So, stay tuned and, if you are a member of the Faculty Association, expect to be called upon to vote on these matters within a few weeks. Any faculty members who are not Faculty Association members should join formally so as to have a voice in these important upcoming changes.

The Dubai Campus and Transparency

David Porreca, FAUW President

This blog follows up on correspondence received by FAUW’s Board of Directors regarding a bullet point in the 29 January blog posting entitled “To Provost or Not to Provost,” that related to the closure of UW’s Dubai campus.


Thanks to discussions undertaken with interested parties, I can clarify what I have identified as the key unifying concern relating to UW’s involvement in the Dubai satellite campus.

In essence, at the time of its opening, the Dubai campus was presented to the campus community generally, and to the bodies of collegial governance in particular, as a fait accompli, with little possibility for any feedback to have any material impact on whether UW should get involved.  Moreover, the satellite campus was presented without a publically released, clear business plan that could be used to weigh properly the potential benefits and opportunity costs of getting involved in such an enterprise.
In other words, there was a drastic lack of transparencythat shrouded the initial opening of the Dubai campus from the critical scrutiny that may (or may not) have revealed the concerns that eventually led to its closure.
Speaking of which, the closure of the Dubai campus came as a surprise to many, even though some cheered for understandable reasons – ones I raised in the aforementioned bullet point from the earlier blog post. As of May 2012, UW’s President was announcing publicly that “it’s not a question of whether Dubai is sinking, but how fast it can swim!”  Not six months later, it was closed.  Rationales for the closure were made public, but apparently without consultation with all of the immediately concerned parties, nor with the broader campus community whose operations will be affected substantially.  Again, a lack of transparencyreigned over the decision-making that led to the closure, leading to negative consequences for several interested parties. 

The University of Waterloo must be willing to stand by its commitment to transparency in deed, not just in word. Consequently, proper consultation must happen in the future to ensure that large-scale initiatives (e.g., satellite campuses in overseas locations) that have a significant impact on the university’s operations will not be undertaken without all stakeholders providing public agreement to a publicly released plan.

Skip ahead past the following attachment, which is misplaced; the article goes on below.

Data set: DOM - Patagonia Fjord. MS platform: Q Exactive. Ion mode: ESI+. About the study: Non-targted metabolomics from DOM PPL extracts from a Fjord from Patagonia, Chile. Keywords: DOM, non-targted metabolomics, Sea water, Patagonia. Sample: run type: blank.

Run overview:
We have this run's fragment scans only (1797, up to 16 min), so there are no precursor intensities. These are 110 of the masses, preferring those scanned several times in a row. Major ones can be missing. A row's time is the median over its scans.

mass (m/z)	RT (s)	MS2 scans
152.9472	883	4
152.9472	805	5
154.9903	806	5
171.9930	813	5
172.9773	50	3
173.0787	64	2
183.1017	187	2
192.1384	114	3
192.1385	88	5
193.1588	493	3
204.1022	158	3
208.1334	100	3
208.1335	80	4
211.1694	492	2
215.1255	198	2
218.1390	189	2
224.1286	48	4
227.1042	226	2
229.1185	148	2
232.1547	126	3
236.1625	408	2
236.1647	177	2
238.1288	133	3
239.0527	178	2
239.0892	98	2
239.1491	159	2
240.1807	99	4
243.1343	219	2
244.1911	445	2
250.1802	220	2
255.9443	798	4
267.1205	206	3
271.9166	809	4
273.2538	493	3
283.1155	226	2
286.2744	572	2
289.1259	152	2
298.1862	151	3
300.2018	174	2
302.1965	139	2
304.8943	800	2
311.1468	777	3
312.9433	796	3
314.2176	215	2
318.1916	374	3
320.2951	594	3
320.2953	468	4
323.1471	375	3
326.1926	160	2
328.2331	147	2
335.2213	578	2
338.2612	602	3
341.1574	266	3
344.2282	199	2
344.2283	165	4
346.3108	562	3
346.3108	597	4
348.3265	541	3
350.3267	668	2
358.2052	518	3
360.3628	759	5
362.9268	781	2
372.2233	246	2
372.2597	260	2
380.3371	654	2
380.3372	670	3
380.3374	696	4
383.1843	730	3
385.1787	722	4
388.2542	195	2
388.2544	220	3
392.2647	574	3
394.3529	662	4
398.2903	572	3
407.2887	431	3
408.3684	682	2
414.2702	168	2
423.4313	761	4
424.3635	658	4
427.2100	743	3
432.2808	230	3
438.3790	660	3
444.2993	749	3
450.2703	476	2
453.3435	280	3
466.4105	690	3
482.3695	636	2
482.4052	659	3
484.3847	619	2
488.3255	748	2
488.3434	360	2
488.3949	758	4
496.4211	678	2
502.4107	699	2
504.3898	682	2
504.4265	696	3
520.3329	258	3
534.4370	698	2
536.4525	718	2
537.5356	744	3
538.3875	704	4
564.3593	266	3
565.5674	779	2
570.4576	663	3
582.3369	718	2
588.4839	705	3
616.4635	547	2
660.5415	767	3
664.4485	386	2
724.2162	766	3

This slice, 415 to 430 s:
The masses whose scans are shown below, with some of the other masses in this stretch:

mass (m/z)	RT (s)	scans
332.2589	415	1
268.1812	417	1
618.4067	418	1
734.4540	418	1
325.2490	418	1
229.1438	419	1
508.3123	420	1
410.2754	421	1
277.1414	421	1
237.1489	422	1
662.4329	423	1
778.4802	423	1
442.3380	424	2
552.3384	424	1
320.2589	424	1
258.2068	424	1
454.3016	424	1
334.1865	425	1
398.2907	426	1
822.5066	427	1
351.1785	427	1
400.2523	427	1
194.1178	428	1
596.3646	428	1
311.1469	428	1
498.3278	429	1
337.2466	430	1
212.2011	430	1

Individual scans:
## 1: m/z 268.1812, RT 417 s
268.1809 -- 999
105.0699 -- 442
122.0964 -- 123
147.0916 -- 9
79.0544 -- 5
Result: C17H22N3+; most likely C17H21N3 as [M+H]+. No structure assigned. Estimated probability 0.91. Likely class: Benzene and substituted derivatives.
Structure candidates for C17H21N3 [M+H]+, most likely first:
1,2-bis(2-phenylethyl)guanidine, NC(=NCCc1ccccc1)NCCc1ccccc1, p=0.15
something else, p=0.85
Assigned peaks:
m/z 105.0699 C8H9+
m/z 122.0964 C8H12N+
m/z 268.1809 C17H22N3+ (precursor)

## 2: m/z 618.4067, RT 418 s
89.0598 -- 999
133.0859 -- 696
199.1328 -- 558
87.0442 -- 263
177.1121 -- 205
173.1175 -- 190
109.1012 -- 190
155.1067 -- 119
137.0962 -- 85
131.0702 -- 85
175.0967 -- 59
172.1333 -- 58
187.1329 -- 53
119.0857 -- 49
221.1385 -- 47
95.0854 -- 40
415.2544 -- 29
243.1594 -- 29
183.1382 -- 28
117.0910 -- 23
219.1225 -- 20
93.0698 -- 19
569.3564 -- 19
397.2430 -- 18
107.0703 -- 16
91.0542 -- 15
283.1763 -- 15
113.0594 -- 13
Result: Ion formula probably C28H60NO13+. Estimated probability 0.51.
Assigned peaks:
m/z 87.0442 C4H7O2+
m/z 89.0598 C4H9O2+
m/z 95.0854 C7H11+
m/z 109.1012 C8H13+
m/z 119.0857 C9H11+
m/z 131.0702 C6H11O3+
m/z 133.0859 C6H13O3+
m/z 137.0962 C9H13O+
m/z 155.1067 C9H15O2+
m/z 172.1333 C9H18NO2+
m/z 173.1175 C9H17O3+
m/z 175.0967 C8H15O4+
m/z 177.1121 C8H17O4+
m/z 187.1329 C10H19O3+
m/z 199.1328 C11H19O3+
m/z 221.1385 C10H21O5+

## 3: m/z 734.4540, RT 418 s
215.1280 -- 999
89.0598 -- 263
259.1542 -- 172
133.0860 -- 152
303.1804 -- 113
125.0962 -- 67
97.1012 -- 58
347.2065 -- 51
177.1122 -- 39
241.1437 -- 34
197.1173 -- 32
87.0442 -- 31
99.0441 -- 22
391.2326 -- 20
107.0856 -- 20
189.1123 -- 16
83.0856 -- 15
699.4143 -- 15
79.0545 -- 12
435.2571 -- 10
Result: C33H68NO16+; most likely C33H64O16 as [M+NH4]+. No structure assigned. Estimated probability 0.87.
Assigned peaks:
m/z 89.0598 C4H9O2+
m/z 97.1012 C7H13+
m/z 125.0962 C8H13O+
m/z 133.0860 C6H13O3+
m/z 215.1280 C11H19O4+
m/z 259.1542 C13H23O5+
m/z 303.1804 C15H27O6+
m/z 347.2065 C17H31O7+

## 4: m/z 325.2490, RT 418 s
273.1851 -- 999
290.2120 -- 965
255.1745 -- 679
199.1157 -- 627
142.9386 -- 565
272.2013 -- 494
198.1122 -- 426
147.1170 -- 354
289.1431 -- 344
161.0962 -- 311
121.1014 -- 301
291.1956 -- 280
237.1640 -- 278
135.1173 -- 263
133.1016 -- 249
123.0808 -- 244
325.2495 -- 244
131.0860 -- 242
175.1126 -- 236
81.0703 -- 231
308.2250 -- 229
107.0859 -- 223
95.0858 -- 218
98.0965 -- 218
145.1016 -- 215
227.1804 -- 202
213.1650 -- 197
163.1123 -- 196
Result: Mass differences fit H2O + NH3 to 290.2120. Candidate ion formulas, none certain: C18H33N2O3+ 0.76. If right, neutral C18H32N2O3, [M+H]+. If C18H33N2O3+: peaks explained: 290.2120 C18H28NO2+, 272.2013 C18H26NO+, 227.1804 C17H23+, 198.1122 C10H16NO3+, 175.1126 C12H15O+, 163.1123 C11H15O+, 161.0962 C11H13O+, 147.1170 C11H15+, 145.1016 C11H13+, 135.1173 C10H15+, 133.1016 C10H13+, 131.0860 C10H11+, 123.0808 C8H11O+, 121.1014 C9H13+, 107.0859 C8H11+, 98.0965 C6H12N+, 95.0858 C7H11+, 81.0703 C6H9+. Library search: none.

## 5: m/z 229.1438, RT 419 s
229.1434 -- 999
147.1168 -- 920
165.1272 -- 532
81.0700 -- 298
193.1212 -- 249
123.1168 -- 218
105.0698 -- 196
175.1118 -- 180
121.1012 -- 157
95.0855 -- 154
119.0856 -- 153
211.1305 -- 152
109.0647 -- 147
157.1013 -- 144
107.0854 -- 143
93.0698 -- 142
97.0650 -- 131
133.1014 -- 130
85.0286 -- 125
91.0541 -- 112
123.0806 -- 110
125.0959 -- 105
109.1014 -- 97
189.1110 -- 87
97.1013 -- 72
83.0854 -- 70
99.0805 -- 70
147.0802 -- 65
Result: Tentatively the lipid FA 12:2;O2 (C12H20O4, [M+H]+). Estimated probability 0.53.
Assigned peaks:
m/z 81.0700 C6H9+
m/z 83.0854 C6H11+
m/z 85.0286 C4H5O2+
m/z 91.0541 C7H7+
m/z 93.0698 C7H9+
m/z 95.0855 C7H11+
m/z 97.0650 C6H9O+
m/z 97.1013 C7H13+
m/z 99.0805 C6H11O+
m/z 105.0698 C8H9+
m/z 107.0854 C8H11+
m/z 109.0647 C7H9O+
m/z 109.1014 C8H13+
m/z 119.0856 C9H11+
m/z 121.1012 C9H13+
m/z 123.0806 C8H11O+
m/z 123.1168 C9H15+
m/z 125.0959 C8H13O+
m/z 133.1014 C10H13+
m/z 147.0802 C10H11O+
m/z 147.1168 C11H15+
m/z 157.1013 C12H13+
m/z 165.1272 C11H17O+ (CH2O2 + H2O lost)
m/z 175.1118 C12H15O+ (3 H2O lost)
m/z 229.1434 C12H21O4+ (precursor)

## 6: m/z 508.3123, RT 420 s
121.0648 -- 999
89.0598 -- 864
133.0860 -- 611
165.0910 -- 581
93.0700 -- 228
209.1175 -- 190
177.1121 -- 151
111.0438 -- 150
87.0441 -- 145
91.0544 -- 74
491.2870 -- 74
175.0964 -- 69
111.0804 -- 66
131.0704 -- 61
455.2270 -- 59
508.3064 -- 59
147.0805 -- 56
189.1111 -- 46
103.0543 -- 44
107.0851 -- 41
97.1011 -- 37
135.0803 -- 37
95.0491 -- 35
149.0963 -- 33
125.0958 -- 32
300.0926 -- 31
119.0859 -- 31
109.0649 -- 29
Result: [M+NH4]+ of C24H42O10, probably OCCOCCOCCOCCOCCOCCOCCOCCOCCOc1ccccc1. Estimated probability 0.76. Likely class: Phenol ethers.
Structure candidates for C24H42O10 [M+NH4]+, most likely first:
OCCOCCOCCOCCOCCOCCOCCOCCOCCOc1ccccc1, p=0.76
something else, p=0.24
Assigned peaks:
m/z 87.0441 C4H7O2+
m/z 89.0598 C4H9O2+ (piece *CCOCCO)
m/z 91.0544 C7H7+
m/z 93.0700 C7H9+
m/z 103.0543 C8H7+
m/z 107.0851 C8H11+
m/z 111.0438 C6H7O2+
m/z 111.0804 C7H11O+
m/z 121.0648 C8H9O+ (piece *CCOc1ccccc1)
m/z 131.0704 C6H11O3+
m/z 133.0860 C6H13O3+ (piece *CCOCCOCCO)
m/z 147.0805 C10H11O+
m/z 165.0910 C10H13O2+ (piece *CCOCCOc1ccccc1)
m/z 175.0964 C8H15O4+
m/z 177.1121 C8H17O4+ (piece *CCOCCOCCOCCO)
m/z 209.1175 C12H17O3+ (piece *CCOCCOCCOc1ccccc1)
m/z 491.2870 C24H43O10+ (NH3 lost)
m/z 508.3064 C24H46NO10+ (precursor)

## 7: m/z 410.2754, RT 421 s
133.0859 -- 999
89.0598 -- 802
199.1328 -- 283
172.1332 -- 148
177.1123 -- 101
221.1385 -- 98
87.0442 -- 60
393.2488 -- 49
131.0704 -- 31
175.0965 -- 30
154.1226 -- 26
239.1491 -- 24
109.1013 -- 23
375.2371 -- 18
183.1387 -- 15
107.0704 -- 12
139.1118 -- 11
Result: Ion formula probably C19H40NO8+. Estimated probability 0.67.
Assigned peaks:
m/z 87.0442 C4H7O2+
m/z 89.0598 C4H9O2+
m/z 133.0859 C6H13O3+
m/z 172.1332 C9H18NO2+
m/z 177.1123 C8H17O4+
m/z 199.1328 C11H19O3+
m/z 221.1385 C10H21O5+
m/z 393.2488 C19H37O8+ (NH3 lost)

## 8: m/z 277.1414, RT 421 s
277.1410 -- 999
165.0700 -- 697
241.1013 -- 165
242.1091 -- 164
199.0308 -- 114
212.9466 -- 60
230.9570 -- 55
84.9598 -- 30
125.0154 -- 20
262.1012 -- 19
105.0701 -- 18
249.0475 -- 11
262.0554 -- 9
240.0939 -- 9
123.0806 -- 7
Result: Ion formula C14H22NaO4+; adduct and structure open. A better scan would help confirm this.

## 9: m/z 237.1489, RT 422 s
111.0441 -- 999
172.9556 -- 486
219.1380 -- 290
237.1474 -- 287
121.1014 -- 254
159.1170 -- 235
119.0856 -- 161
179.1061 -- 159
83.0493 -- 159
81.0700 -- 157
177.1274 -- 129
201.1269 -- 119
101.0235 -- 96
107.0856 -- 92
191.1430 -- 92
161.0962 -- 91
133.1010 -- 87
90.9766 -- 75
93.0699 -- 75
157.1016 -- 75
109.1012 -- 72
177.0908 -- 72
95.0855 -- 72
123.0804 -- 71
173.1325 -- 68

To Provost or Not to Provost?

David Porreca, FAUW President

Well, as many of you already know, our institution had a heart attack last week. Dr. Sallie Ann Keller resigned from the position of Vice-President Academic and Provost (VPAP) after nine months on the job.

Quite understandably, this topic dominated the discussion at the Faculty Association Board of Directors’ meeting this past Thursday. This sort of development tends to lead to speculation about what might have gone wrong. In this post, however, I would like to highlight some of the significantly positive developments – from the Faculty Association’s perspective – that have occurred under Dr. Keller’s leadership:

  • UW did the right thing in not signing on to Access Copyright’s framework. Instead, we have developed our own set of copyright guidelines that are described in full in the UW Copyright FAQ.
UW Dubai Campus
UW Dubai Campus
  • UW’s satellite campus in Dubai is closing. The opening of this campus was actively opposed by the Faculty Association from the get-go for a variety of good reasons, including the lack of a credible business plan for the project, and the impossibility for all UW policies to apply on that campus (e.g., an openly gay faculty member would be committing a capital offence the moment they set foot off the plane in the United Arab Emirates).